New Life for Old Data: Brownfield Reservoir Characterization and 3D Geological Modeling from the West Baram Delta Province, Offshore Sarawak, Malaysia*
Matthew Mulcahy1, Tanwi Basu1, A. Wahid Musbah2, Gavin Douglas1, Howard D. Johnson2, Kamarolzaman B. Yahya2, and Mustafa Suleiman2
Search and Discovery Article #20023 (2004)
*Adapted from presentation at the AAPG Annual Convention, Dallas, Texas, April 18-21, 2004.
1Schlumberger DCS, Kuala Lumpur, Malaysia ([email protected])
2Petronas Carigali Sdn Bhd, Kuala Lumpur, Malaysia ([email protected])
Reservoir characterization studies of the multiple, vertically-stacked Miocene reservoirs in the Bokor and Betty fields (West Baram Delta, offshore Sarawak [Figure 1]) have created facies based 3D geological models to appraise remaining reserves and determine strategies for economic redevelopment. This paper describes the reservoir modeling workflow (Figure 2) and highlights lessons learned for similar redevelopment projects in the future.
Since the discovery of these fields in the 1970’s, extensive subsurface data, including core, well log, dipmeter, seismic and production data have been used to evaluate these Late Miocene coastal/deltaic reservoirs. However, previously these data had only been evaluated in traditional, 2D form and had never been subject to a modern 3D geological modeling analysis. To do this, and to supplement the existing data, further in-depth studies were performed, including (A) petrography (SEM and XRD analyses) to determine framework grain and clay mineralogy and their distribution (pore-filling vs. pore bridging as shown in Figure 3, (B) rock fabric/texture analysis from high-resolution dipmeter data to assess fine-scale heterogeneities (Figure 4) and (C) facies analysis of core and well logs to generate electrofacies models (Figure 5).
Although core data were extremely limited in Betty and Bokor fields, they were recognized to be critical to the reservoir modeling objectives. Consequently, a key approach was the development of electrofacies models that integrated both the core and wireline log data. In addition, it was necessary to review the conceptual and analog depositional models in order to provide the optimum framework for understanding facies and sand body distribution. This, together with analysis of well log patterns and seismic amplitudes, enabled propagation of a genetically based, electrofacies interpretation to each of the hundreds of reservoirs within every well within the two fields (Figure 6). This was the precursor to distributing facies and rock properties data in 3D geocellular models for each field; this has significantly improved reservoir understanding and enhanced redevelopment decisions. In particular, the 3D geological models provided the basis for history-matched full-field simulation models, which have identified new and timely infill well targets and recompletion opportunities (Figure 7). Finally, these studies have also provided additional insight into the depositional setting and stratigraphic architecture of these multiple stacked (100s-1000s ft thick) wave- and tide-influenced coastal/deltaic reservoirs. Additional details of the latter are summarized below.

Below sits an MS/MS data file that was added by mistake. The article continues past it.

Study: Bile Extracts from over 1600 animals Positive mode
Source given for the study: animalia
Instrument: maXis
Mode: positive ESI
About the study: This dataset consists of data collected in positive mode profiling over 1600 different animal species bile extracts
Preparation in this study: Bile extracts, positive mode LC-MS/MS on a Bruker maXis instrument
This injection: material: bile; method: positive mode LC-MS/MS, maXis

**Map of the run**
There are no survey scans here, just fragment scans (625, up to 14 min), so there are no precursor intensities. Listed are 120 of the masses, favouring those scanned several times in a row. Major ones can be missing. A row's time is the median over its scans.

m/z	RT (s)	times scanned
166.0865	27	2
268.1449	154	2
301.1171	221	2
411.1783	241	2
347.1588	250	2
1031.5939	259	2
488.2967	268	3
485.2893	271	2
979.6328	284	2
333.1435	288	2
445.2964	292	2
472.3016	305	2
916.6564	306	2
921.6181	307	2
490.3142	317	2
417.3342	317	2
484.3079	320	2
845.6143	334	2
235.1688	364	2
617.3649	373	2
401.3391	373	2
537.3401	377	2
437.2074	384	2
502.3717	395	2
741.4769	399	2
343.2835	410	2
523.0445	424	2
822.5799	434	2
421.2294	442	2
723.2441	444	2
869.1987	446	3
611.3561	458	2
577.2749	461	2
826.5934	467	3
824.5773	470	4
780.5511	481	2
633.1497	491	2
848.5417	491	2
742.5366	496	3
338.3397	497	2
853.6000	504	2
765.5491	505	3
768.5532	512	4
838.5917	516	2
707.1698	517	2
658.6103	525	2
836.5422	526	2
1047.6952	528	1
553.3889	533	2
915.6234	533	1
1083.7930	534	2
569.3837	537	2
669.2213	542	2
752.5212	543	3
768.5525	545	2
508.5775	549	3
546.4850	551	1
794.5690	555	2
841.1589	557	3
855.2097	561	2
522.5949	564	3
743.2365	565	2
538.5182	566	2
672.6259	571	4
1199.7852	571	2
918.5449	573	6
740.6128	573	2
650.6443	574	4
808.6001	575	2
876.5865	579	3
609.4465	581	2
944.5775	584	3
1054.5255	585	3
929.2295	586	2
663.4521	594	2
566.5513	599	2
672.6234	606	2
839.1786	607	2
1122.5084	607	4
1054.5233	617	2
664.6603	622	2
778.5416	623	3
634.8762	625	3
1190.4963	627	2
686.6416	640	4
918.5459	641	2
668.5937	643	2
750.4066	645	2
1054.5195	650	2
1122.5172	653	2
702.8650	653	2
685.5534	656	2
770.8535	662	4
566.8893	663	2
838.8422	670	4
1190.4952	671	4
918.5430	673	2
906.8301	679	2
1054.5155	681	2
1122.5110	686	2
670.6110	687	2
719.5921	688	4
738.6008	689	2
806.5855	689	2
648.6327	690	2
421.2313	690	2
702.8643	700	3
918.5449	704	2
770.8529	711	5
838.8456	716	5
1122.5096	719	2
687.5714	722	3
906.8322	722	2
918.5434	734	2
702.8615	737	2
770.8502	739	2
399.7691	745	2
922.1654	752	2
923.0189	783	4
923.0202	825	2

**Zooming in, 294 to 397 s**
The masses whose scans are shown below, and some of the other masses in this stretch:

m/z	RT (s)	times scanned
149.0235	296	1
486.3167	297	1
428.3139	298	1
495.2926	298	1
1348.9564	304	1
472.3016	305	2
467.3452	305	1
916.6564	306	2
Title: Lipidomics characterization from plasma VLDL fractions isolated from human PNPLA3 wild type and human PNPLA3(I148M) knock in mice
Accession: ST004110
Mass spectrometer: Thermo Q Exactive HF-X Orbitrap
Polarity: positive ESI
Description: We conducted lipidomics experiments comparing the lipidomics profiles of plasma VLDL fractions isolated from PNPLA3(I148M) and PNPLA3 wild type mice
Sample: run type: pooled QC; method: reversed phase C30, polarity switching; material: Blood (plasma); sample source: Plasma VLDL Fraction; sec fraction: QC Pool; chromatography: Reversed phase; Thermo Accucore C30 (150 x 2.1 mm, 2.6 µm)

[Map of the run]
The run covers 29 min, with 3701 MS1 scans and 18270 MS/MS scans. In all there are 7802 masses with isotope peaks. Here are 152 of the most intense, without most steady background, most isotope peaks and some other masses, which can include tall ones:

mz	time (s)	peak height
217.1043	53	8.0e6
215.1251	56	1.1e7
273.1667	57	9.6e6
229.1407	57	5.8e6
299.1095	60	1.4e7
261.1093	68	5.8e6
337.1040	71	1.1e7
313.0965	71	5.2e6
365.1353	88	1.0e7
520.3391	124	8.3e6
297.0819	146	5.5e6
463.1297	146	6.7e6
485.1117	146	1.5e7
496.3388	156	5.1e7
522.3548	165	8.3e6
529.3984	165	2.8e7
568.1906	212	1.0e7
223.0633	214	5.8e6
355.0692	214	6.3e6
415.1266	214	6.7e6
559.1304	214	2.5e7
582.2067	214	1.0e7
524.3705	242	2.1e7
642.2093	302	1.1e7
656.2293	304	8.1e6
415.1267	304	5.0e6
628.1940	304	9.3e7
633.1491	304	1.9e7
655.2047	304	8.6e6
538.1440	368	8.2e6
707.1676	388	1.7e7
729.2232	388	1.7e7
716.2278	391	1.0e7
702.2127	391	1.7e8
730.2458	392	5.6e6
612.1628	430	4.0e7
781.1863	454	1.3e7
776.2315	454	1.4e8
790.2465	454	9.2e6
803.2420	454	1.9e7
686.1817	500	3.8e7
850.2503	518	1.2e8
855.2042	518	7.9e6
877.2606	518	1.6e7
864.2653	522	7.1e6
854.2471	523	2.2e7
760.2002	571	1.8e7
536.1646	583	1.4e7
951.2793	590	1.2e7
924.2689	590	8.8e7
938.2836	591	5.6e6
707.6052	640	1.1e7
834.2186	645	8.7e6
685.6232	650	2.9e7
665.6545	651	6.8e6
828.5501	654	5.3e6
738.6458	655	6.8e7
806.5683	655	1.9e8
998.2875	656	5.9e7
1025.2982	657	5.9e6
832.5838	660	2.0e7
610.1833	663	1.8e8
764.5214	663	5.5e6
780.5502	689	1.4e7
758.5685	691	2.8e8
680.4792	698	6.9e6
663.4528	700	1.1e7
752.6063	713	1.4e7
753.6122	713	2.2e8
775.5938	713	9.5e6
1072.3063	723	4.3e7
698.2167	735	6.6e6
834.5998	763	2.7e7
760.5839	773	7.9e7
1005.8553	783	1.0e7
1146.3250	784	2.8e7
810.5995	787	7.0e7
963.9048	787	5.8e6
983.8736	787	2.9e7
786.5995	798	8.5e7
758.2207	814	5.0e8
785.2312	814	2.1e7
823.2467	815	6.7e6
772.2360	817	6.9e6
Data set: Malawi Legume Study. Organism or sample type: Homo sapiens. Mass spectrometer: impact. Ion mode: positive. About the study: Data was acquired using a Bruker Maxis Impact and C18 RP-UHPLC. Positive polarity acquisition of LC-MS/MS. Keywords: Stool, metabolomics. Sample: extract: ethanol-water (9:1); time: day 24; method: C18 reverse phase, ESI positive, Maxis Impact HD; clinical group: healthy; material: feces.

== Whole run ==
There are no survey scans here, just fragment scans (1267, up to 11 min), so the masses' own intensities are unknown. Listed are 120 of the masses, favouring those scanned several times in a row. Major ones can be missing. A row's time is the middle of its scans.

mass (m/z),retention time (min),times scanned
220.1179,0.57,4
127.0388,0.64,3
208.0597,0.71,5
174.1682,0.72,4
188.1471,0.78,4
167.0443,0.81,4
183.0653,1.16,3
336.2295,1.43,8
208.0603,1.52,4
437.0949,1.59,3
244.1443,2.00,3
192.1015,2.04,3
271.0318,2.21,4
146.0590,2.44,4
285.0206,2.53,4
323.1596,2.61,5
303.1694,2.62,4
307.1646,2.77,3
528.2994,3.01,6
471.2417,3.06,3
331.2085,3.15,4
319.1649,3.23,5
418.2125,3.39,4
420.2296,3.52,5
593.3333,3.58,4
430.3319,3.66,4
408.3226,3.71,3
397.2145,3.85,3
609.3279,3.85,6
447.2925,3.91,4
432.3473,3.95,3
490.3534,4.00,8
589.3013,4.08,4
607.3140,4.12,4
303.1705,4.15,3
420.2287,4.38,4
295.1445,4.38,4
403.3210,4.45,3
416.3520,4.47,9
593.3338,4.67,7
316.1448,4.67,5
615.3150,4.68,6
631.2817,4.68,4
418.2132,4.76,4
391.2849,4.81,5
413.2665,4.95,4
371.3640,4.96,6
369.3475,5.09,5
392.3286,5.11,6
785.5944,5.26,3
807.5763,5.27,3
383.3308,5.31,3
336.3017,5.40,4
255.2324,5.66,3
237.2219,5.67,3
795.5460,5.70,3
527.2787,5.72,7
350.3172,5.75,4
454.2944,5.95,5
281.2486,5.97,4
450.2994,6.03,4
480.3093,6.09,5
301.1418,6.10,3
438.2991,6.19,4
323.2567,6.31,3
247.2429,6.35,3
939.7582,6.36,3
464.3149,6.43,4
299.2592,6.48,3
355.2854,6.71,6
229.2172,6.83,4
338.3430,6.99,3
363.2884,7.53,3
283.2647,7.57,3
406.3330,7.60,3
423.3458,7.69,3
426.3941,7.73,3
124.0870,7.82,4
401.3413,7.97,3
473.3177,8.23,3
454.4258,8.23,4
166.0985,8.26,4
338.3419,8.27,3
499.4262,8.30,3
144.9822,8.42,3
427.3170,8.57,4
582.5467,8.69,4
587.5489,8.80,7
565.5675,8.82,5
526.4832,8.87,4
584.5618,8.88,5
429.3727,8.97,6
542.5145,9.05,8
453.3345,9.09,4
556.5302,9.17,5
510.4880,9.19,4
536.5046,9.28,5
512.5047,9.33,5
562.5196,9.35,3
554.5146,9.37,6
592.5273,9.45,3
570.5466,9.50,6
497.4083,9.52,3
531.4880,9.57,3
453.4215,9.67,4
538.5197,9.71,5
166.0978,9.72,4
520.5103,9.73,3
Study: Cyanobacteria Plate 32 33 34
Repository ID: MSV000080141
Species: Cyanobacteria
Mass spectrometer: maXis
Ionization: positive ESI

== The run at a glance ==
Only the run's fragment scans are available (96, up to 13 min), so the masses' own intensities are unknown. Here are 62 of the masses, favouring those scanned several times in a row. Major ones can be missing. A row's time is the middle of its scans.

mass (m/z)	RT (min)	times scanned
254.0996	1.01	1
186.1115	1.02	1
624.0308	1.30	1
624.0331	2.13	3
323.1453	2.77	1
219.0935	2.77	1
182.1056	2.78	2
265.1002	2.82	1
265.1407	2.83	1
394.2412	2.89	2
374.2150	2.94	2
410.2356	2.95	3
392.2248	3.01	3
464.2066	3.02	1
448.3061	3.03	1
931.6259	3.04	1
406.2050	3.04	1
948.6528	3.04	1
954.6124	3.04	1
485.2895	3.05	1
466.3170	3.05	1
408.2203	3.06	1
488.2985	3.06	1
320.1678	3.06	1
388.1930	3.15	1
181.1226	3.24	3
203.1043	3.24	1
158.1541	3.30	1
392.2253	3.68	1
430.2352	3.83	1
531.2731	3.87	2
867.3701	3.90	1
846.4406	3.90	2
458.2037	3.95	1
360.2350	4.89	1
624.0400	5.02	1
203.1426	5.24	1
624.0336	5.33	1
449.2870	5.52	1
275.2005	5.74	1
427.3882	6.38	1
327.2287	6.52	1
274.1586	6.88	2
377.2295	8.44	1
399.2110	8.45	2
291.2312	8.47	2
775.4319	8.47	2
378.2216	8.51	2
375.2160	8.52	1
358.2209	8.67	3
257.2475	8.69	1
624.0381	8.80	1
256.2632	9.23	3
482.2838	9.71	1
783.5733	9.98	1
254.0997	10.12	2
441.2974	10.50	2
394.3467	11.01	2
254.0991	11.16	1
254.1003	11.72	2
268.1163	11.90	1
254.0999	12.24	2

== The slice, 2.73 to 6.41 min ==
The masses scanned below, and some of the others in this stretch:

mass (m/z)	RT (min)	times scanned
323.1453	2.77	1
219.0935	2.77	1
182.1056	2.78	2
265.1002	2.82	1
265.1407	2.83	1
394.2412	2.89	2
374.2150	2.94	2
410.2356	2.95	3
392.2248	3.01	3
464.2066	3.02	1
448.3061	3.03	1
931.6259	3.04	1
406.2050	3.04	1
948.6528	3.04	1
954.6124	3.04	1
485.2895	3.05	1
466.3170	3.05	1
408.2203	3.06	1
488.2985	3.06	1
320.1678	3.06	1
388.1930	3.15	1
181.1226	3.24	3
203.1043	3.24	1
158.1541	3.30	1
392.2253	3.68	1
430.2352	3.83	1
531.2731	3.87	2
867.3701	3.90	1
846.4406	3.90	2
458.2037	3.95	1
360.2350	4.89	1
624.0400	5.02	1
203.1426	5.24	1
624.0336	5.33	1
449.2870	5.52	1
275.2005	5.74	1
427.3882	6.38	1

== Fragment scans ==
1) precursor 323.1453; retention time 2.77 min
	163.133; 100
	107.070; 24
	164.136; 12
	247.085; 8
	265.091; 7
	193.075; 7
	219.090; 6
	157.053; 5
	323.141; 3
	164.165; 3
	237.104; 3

The Upper Cycle V (Upper Miocene) reservoirs in the Betty Field reflect repeated progradation and retrogradation of the north-westward prograding West Baram Delta. Generation of accommodation space was strongly influenced by episodic movement of the bounding growth fault to the south. Facies and rock property characteristics show that the reservoirs were highly wave reworked and redistributed alongshore to form laterally continuous shoreface sand sheets with associated transitional to offshore inner-neritic shelfal lithofacies. The reservoirs are highly heterogeneous vertically (Figures 7 and 8), due to the frequent intercalation of inner-neritic shales poorer quality distal lower shoreface and transition zone lithofacies, particularly in the lower part of each coarsening upward parasequence.
The Upper Cycle V/Lower Cycle VI (Upper Miocene) succession in the Bokor Field displays extreme vertical stacking of approximately 130 separate reservoirs over a 6000-ft-thick hydrocarbon-bearing interval. The reservoirs (Figure 9) were deposited in a more variable coastal/deltaic environment, which includes distributary channels, mouth bars, tidal channels/estuaries, tidal flats and coastal barrier/shoreface sand bodies. The Bokor reservoirs were deposited in a more axial deltaic setting, when the coastal and inshore areas were influenced by both tidal and wave processes, similar to the modern Niger Delta. The greater abundance of channel sand bodies results in a higher degree of lateral heterogeneity, as is evident from seismic amplitude displays. The latter confirm the gross paleogeographic setting of the Bokor Field and provide independent data on channel size, shape and orientation.
These studies demonstrate how modern techniques and technologies can integrate highly variable vintages of subsurface data into robust reservoir models capable of improved reservoir understanding and more confident prediction of bypassed oil location. They also highlight the additional value that can be gained from existing and sometimes apparently neglected or under-utilized data. Finally, we would like to emphasize how modern technologies can be used to delivery timely results in these and other brownfield reservoir characterization studies. The approach described here could be applied to many other redevelopment projects.
Ngah, Khalid, 1999, Malaysia’s gas resources: Search and Discovery article #10002 (http://www.searchanddiscovery.net/documents/Malaysia/gas.htm#sarawak).